Trump, Cohen denied exclusive first look at seized documents

New York judge considers appointing 'special master' while unexpectedly outing Sean Hannity as a client of Trump lawyer.

    Michael Cohen had asked the court to give his lawyers first look at the seized materials [Drew Angerer/Getty Images/AFP]
    Michael Cohen had asked the court to give his lawyers first look at the seized materials [Drew Angerer/Getty Images/AFP]

    A US judge indicated she would not grant a request by President Donald Trump and his lawyer Michael Cohen to review materials seized by the FBI before prosecutors can see them. 

    Judge Kimba Wood said on Monday she would consider appointing an outsider lawyer to help vet the materials, in a court session during which Fox News host Sean Hannity was unexpectedly outed as Cohen's client. 

    Cohen appeared in the Manhattan court to ask a judge to limit the ability of federal prosecutors to review the documents seized from him last week, when federal investigators raided his office and home. 

    Cohen and Trump had asked the court to give his lawyers first look at the seized materials so they could identify documents that were protected by attorney-client privilege.

    Failing that, they wanted the court to appoint an independent official known as a "special master", a role typically filled by a lawyer, to go through the documents and electronic data seized under a warrant and decide what prosecutors can see.

    Prosecutors have asked that the seized documents be reviewed to identify those covered by attorney-client privilege by a "filter team" of lawyers within their office, who would be walled off from the main prosecution team.

    Wood, who did not issue a ruling on the request yet, said she believed the prosecutors' "integrity is unimpeachable" and said employing a filter team was "a viable option".

    But she added that "a special master might have some role here", to ensure the perception of fairness.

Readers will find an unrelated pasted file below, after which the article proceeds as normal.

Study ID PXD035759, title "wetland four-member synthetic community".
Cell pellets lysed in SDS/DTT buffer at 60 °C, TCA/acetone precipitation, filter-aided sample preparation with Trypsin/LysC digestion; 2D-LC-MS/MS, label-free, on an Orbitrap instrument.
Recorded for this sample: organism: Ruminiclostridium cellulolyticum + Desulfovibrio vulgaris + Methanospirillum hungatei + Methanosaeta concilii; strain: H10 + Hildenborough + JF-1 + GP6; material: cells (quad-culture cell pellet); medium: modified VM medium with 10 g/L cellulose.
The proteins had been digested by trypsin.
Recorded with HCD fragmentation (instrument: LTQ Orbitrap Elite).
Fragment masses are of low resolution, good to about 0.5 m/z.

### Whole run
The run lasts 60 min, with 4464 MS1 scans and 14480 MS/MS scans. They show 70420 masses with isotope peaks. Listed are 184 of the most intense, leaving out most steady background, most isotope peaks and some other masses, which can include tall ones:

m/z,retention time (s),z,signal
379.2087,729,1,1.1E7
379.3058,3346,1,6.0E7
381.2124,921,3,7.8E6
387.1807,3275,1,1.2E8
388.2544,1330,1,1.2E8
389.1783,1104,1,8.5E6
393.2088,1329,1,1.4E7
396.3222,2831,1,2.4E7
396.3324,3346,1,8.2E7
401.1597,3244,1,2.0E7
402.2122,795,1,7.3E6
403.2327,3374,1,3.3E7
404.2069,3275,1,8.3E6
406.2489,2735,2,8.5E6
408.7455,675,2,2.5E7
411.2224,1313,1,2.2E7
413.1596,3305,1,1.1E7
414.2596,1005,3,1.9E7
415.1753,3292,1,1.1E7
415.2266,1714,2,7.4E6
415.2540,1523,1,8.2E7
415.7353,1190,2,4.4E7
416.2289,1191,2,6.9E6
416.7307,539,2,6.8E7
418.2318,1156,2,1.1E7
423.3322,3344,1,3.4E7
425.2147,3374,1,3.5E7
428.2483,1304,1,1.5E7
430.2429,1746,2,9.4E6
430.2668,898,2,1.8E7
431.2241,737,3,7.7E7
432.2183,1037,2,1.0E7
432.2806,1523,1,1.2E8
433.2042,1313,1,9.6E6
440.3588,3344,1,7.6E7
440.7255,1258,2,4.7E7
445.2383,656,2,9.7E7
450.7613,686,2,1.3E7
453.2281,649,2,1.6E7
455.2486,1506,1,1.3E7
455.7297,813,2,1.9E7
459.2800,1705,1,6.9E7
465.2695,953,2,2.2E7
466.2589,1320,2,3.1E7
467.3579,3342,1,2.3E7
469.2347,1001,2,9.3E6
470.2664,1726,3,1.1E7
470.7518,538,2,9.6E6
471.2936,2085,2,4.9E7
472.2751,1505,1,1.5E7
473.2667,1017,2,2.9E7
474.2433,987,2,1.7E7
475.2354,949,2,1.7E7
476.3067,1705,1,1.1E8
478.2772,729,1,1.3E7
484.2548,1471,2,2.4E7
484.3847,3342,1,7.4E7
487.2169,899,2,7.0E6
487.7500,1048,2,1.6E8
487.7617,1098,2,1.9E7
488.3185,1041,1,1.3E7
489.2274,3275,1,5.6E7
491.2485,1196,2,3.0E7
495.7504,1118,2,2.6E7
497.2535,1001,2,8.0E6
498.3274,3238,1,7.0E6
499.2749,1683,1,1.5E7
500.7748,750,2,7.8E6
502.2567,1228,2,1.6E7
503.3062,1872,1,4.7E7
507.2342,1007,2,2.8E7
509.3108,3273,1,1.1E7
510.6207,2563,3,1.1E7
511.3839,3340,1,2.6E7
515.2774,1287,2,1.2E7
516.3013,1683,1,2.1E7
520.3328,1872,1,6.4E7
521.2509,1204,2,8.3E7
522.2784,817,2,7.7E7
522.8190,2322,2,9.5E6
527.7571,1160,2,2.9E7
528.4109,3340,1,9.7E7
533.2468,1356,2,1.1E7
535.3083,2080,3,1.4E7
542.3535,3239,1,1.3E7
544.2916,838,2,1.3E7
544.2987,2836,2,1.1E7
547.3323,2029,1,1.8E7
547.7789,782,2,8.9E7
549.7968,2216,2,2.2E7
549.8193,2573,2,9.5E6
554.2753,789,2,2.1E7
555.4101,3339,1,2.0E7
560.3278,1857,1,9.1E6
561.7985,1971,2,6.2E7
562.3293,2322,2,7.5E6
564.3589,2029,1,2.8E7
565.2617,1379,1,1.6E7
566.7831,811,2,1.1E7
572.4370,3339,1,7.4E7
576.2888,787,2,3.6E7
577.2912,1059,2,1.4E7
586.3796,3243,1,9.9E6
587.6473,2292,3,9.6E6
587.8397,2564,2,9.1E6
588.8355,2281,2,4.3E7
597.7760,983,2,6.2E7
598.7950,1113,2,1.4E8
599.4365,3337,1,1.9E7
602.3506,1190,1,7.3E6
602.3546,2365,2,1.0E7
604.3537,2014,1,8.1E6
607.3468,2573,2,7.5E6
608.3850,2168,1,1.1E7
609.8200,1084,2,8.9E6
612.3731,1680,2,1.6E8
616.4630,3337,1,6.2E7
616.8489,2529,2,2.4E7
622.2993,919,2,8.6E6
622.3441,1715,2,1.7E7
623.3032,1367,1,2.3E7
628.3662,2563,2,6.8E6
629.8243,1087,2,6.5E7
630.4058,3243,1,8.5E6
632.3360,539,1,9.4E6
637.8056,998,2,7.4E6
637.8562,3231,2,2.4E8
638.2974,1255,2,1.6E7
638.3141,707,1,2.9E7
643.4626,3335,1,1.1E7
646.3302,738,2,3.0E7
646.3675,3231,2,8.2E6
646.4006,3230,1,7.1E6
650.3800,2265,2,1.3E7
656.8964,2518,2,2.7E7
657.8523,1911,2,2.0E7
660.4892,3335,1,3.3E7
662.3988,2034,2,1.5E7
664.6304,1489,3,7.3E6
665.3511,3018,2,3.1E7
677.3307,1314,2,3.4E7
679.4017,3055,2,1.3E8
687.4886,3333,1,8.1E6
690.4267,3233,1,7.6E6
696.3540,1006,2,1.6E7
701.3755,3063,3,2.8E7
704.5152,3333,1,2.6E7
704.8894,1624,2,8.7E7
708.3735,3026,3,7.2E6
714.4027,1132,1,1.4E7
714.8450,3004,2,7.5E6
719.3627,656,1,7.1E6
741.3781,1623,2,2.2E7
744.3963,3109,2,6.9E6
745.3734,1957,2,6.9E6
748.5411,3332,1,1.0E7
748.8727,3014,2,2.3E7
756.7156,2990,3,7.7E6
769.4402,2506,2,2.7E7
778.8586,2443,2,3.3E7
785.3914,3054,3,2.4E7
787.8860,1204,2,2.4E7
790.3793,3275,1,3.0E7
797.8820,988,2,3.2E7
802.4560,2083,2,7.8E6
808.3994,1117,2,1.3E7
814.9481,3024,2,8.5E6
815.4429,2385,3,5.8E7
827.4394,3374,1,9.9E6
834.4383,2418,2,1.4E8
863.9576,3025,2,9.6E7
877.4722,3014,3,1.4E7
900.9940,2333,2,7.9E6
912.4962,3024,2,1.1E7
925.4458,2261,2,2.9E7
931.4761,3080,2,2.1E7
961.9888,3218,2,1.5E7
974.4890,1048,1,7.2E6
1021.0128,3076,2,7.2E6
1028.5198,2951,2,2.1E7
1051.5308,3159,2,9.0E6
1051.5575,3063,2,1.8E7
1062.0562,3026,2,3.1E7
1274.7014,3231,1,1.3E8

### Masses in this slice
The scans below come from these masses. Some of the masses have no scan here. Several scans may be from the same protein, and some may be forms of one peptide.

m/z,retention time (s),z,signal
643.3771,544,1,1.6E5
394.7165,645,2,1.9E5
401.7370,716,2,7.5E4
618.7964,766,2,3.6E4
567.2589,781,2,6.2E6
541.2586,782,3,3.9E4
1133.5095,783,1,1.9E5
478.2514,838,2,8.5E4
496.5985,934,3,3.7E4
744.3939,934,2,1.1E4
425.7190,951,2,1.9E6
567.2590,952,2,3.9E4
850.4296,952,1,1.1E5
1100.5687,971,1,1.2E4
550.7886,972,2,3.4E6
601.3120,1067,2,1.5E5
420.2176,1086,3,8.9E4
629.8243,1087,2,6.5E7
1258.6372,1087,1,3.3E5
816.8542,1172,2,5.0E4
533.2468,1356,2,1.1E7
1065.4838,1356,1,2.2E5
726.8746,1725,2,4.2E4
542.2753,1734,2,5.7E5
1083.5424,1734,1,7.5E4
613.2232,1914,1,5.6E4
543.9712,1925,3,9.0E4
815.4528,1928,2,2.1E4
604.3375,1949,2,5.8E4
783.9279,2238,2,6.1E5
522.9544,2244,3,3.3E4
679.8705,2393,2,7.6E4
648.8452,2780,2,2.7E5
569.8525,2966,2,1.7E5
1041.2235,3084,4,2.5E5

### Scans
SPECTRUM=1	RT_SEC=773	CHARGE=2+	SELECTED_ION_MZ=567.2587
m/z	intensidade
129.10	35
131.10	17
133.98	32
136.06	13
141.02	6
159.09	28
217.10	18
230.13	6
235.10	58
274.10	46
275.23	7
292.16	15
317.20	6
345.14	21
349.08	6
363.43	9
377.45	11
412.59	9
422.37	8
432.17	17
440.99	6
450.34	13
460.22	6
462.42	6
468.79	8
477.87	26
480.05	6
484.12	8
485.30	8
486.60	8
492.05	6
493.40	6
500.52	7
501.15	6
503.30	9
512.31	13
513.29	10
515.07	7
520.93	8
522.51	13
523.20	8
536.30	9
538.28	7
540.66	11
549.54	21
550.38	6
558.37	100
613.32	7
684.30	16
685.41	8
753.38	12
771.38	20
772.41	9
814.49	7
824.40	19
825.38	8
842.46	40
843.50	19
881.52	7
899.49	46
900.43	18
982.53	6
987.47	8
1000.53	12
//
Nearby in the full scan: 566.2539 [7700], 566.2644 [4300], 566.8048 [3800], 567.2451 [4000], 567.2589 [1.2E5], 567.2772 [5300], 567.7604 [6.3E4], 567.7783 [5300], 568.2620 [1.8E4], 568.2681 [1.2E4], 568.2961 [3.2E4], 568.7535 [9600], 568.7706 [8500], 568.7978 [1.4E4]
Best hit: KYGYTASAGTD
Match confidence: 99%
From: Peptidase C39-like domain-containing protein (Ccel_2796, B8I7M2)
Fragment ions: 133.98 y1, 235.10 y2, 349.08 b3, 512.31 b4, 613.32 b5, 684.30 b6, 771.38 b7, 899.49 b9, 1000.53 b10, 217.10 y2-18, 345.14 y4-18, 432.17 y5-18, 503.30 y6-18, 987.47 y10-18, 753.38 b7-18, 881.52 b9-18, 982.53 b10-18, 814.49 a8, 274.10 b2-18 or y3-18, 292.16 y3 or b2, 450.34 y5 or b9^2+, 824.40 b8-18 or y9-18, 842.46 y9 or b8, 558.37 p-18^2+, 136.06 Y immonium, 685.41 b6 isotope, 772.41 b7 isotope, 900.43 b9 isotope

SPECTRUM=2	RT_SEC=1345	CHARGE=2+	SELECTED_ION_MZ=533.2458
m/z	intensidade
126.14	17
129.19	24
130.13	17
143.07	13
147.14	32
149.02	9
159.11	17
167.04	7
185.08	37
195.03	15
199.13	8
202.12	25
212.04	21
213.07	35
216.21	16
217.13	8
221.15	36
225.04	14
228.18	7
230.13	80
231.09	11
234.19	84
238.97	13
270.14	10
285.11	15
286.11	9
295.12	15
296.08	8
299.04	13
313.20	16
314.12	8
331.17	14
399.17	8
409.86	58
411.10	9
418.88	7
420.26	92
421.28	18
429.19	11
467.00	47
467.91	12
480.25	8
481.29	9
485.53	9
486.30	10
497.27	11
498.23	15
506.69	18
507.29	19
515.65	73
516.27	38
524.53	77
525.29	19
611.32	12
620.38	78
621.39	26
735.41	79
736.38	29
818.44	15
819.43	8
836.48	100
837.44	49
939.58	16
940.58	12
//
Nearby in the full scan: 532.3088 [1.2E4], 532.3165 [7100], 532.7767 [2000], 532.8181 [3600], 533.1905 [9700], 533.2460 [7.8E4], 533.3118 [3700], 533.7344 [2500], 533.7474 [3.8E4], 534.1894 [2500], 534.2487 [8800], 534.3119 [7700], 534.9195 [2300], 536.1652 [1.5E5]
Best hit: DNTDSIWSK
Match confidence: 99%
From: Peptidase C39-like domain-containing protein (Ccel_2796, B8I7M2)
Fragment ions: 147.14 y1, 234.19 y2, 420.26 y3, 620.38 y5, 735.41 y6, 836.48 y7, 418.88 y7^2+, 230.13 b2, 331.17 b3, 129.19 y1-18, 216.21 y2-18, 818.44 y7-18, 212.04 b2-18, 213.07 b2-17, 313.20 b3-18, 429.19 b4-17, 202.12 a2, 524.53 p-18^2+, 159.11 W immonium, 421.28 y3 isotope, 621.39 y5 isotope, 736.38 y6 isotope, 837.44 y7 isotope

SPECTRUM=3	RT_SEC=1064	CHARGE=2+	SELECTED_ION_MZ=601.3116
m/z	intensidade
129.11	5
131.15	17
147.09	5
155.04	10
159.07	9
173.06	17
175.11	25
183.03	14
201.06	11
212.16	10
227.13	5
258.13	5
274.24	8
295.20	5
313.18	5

'Minor relationship'

    Cohen's lawyers disclosed in a court filing on Monday that the lawyer had at least 10 clients in 2017 and 2018, and that he did "traditional legal tasks" for three of them, including Trump, Republican fundraiser Elliott Broidy and a third who asked not to be named.

    Wood ordered Cohen's lawyers to disclose the name of his third legal client, Fox News presenter Sean Hannity. 

    The vocal Trump supporter had never mentioned his involvement with Cohen and last week called the FBI raid an "all-hands-on-deck effort to totally malign and, if possible, impeach the president of the United States".

    Responding to the revelation, Hannity on Monday called his dealings with Cohen a "minor relationship" and said he had asked questions that "focused almost exclusively on real estate".

    He also said he had never received an invoice or paid legal fees for the lawyer's services. 

    Last week's raids came after a "months-long" investigation of possible crimes related largely to Cohen's business dealings, rather than his work as a lawyer, prosecutors have said.

    A person familiar with the raids said last week that the information FBI agents were seeking included information about payments to adult-film star Stormy Daniels

    Cohen paid Daniels $130,000 in 2016 as part of an agreement for her to keep quiet about a sexual encounter she says she had with Trump before he became president. 

    SOURCE: Al Jazeera and news agencies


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